How Brazil Is Saving The World From A Catastrophic Food Crisis

By being neutral during the Ukraine war and continuing trade with Russia, Brazil saved the world from a catastrophic food crisis.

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Brazil is the world’s fourth-largest food producer. The country produces all of its own basic foods and is the world’s leading producer of bananas, chocolate, cassava, coffee, corn, maize, rice, soybeans, and sugar. Although the majority of these products are consumed in the country, a substantial chunk of them are exported, such as oranges, palm oils, garlic, peanuts, and tea.

However, Brazil’s vast agricultural industry requires a consistent supply of fertilisers. Russia is the country’s largest overseas fertiliser supplier, accounting for 44 percent of overall fertiliser use in Brazil each year.

Brazil’s President Jair Bolsonaro has stated that his country will remain neutral in the Ukraine conflict since it began. On February 16, President Bolsonaro met with Russian President Vladimir Putin in Moscow, and remarked, “We are eager to cooperate [with Russia] in various fields. Defence, oil and gas, agriculture. Brazil stands in solidarity with Russia .”

As one could imagine, the US government harshly criticised this visit to Russia because it occurred in the middle of Western tensions with Russia over Ukraine. Bolsonaro, on the other hand, did not back down.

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Brazil’s President Jair Bolsonaro speaks during a ceremony at the Planalto Palace in Brasilia, Brazil, on May 25, 2022.

For Brazilians, the Amazon is a vast reservoir of untapped natural resources. It boasts the highest concentration of sweet water, valuable minerals, and petroleum in the world. It’s no surprise that global elites are using environmental issues to try to undermine Brazil’s regional sovereignty. In truth, Brazil’s environmental protected areas cover 25% of the country’s total land area, including 50% of the Amazon. However, we are continually subjected to a misinformation campaign regarding Amazon deforestation.

However, Brazil still needs to import 97 percent of the almost 10 million tonnes of potassium it utilises for crop production each year, making it the world’s top importer. So, here’s the big question: Where could Brazil find more fertilizers from?

Brazil’s potassium deposits are primarily found on Indigenous lands in the Amazon region. “These reserves are world-class,” says Márcio Remédio, director of Brazil’s Geological Survey, a state-owned company under the Ministry of Mines and Energy. “They have the potential, if not more, than those in the Ural Mountains produced by Russia and Belarus, and also of Saskatchewan in Canada.”

Only 3% of all lands in Brazil’s Indigenous lands are deforested, a lower rate than on government and private property. Indigenous lands are those traditionally occupied by Brazilian Indians, as well as “those used for their productive activities, those indispensable to the preservation of the environmental resources necessary for their well-being and physical and cultural reproduction, according to their uses, customs, and traditions,” according to the Brazilian Constitution. This description is so broad that Manoel G. Ferreira Filho, a renowned constitutional law scholar, joked that it would be easier if the Constitution defined which territory non-Indians may occupy.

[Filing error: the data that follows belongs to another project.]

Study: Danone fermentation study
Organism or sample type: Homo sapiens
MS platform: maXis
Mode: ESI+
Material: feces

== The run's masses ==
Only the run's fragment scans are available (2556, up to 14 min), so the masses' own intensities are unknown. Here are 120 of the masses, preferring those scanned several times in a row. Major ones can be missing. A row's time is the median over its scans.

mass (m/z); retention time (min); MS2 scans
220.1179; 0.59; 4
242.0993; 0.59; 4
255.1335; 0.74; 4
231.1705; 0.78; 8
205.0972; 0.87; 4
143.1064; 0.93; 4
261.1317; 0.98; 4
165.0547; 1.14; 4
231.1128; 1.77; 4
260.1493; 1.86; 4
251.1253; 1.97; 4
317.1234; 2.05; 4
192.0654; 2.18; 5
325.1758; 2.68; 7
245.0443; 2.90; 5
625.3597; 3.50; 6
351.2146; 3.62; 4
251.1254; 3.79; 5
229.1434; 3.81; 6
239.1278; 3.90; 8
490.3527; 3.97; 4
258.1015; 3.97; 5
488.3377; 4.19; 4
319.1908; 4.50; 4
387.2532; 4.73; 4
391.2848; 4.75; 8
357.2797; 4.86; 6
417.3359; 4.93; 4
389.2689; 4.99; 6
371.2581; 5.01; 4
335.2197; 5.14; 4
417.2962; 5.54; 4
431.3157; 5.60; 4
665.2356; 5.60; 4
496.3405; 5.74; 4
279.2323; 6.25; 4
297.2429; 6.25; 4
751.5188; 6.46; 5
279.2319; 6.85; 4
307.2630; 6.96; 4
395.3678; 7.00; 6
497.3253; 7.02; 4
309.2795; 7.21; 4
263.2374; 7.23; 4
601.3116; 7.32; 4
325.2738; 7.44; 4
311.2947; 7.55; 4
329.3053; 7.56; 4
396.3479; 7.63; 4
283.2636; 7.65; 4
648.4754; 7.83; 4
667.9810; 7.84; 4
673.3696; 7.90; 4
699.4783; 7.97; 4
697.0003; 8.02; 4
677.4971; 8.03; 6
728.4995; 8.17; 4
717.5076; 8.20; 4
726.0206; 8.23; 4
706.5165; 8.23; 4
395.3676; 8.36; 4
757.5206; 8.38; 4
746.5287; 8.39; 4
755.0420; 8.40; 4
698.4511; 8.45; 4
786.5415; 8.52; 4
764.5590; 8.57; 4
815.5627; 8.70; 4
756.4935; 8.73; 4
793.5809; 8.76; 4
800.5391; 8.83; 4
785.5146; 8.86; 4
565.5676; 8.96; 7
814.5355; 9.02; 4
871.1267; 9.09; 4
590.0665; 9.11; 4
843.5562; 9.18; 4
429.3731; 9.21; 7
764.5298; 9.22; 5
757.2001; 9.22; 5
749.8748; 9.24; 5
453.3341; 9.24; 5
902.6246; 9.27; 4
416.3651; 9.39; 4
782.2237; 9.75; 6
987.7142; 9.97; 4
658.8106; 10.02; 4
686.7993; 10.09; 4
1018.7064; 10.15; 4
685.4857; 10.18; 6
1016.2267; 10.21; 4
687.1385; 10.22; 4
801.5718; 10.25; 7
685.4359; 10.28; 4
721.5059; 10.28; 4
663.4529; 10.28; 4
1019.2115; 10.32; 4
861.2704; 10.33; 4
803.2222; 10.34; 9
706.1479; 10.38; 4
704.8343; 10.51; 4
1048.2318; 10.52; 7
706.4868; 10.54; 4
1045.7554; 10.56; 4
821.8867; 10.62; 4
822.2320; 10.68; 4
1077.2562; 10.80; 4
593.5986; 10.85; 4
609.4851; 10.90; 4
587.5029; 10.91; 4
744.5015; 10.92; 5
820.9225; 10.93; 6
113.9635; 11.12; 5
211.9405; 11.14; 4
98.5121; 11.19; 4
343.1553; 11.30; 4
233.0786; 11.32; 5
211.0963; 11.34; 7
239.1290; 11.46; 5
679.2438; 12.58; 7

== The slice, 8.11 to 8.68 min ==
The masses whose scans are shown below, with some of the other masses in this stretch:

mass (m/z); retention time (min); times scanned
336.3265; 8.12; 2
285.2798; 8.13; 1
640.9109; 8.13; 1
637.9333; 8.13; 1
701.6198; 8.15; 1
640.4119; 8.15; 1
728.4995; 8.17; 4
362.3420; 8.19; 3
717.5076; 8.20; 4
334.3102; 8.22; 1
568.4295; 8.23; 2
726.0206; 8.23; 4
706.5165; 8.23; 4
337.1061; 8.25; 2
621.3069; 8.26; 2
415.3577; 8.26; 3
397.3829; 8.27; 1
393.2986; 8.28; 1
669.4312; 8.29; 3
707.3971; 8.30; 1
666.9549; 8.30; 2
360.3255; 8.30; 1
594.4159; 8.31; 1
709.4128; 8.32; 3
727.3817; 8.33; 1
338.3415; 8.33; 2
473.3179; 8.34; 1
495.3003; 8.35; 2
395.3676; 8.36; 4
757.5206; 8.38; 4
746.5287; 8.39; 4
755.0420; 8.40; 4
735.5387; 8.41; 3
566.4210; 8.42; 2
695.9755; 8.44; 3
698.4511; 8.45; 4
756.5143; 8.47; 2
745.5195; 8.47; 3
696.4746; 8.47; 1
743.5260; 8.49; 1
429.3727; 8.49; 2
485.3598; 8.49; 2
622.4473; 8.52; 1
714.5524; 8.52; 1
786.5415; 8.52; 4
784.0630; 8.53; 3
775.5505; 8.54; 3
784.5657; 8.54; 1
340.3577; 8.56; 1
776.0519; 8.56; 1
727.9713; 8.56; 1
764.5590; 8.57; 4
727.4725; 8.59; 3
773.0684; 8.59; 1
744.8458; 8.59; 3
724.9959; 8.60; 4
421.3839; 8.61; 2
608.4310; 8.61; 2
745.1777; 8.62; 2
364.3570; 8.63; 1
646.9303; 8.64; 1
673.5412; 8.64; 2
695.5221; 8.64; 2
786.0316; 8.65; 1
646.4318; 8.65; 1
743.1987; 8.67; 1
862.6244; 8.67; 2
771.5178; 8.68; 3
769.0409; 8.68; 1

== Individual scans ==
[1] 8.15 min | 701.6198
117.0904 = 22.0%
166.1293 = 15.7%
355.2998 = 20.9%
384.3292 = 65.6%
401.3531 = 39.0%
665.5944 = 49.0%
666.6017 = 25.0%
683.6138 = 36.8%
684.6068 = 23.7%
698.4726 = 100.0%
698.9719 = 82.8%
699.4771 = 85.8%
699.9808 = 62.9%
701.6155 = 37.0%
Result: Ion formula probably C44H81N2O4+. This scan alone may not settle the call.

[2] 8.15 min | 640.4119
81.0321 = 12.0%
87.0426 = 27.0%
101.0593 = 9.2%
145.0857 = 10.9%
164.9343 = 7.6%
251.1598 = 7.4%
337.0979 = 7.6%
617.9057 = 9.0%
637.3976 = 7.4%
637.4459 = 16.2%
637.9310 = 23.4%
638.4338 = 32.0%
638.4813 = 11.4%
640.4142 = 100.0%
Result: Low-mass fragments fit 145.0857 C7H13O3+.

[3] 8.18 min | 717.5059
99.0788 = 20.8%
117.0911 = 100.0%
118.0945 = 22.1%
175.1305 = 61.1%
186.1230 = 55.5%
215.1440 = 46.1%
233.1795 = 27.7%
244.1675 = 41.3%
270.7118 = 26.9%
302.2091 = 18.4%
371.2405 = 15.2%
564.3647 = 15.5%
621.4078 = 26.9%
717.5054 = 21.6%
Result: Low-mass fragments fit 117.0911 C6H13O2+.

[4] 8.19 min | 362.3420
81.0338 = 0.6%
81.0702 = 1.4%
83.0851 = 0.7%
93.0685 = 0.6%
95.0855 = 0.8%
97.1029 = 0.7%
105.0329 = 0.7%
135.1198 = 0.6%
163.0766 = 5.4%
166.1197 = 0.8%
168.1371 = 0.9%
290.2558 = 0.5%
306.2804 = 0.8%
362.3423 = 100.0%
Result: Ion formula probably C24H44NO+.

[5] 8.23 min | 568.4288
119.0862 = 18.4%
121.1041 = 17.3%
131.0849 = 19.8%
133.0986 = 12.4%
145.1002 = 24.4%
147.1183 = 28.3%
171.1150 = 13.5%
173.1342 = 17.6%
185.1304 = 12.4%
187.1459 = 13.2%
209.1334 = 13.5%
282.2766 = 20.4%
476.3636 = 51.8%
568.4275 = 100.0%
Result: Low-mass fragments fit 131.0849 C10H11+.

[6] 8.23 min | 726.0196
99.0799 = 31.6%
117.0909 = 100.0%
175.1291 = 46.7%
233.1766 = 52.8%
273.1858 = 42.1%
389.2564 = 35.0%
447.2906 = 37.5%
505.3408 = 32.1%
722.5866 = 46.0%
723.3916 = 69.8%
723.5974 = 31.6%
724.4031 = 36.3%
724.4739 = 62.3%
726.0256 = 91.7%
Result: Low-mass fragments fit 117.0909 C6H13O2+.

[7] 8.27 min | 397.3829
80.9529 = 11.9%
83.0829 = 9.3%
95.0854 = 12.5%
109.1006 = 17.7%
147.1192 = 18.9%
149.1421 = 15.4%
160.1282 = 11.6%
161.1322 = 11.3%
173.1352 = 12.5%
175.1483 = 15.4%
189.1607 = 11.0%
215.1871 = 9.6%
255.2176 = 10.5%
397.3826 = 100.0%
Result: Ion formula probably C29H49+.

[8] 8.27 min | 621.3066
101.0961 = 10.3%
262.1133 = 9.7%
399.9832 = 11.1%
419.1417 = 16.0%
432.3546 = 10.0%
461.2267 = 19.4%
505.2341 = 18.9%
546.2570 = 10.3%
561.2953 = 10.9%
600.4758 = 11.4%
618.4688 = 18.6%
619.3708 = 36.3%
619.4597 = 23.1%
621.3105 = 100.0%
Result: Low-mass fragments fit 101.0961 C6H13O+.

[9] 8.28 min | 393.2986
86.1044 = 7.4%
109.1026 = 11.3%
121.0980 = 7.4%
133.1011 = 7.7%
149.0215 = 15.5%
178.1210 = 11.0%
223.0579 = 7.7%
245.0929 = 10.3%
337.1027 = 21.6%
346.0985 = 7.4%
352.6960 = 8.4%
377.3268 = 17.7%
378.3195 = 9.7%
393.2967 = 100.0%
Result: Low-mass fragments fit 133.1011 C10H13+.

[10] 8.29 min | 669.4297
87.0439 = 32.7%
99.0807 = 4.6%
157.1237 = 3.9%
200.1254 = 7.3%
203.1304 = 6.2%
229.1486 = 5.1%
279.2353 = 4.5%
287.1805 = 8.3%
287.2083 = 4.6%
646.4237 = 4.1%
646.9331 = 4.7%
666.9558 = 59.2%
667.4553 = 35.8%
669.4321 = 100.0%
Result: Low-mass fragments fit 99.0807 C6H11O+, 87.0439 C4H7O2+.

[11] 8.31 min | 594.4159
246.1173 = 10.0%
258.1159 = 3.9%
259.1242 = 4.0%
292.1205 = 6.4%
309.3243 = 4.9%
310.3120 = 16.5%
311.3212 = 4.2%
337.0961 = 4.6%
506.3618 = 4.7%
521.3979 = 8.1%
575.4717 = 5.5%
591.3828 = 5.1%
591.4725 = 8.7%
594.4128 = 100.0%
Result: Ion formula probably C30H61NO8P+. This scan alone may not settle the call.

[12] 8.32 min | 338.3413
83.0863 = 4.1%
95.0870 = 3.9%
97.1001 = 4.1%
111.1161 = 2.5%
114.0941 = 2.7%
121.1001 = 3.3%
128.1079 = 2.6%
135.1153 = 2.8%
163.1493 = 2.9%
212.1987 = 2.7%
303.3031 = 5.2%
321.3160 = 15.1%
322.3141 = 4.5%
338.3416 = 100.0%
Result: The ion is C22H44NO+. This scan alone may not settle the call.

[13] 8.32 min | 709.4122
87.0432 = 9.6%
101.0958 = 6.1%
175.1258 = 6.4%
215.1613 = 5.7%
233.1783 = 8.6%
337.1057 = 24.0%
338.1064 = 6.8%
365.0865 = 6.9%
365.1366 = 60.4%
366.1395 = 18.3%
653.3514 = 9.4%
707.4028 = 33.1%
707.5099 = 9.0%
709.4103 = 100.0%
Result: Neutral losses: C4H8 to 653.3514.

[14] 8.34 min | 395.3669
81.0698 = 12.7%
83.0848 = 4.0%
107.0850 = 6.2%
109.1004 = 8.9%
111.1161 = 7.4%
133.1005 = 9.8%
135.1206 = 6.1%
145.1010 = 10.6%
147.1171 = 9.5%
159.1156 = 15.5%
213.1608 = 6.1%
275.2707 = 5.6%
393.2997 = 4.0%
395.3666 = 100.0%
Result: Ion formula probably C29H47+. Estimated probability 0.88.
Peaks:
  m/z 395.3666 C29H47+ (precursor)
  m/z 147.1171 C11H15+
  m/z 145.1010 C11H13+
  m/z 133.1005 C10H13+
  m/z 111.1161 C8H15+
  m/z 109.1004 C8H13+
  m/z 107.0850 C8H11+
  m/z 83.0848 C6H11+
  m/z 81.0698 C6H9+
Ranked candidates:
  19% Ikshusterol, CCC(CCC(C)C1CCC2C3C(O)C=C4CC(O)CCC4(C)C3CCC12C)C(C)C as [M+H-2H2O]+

Brazil’s federal law allows for the exploration of mineral deposits on Indigenous lands. A portion of the profit must be distributed to the local Indigenous community, which cannot be taken off the land unless in the event of a natural disaster or epidemic. Nonetheless, these Indians have the right to return to their homeland once the dangers have passed.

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A tractor sprays stone dust in a field next to a pile of stone dust at the Vargem Dourada farm in Padre Bernardo, Goias State, Brazil, on May 19, 2022. 

Brazil has prevented potassium mining that might destroy the Amazon and infringe on Indigenous rights by reaching an agreement with Russia, potentially saving the world from a catastrophic food crisis.

“If Brazil were to scale back next year because of a lack of fertilizer, that would certainly be bad news for a global food crisis,” says Joseph Schmidhuber, an economist who has examined the conflict’s impact on food for the United Nations’ Food and Agriculture Organization.

The war in Ukraine, combined with economic sanctions imposed by the West, has put the world’s food security in danger. These sanctions were intended to penalise Russia for invading Ukraine, but they are putting the world’s ability to feed itself at risk.

In this regard, the Brazilian government recently filed a crucial proposal to the UN’s Food and Agriculture Organization, excluding fertiliser products from any sanctions imposed on Russia. Tereza Cristina Dias, Brazil’s agriculture minister, has urged countries to find an international solution to the problem, stating that a fertiliser shortage would cause “food inflation and potentially undermine food security.”

To summarise, the Brazilian government has not only avoided a food crisis by replenishing the country’s stockpiles with Russian assistance, but it has also taken the lead in seeking international solutions to an emerging food emergency crisis that, in the worst-case scenario, could result in millions of people dying from starvation, especially in poorer countries.

As a result, the international community should hope that President Jair Bolsonaro is duly re-elected by the Brazilian citizens in the upcoming presidential elections in October.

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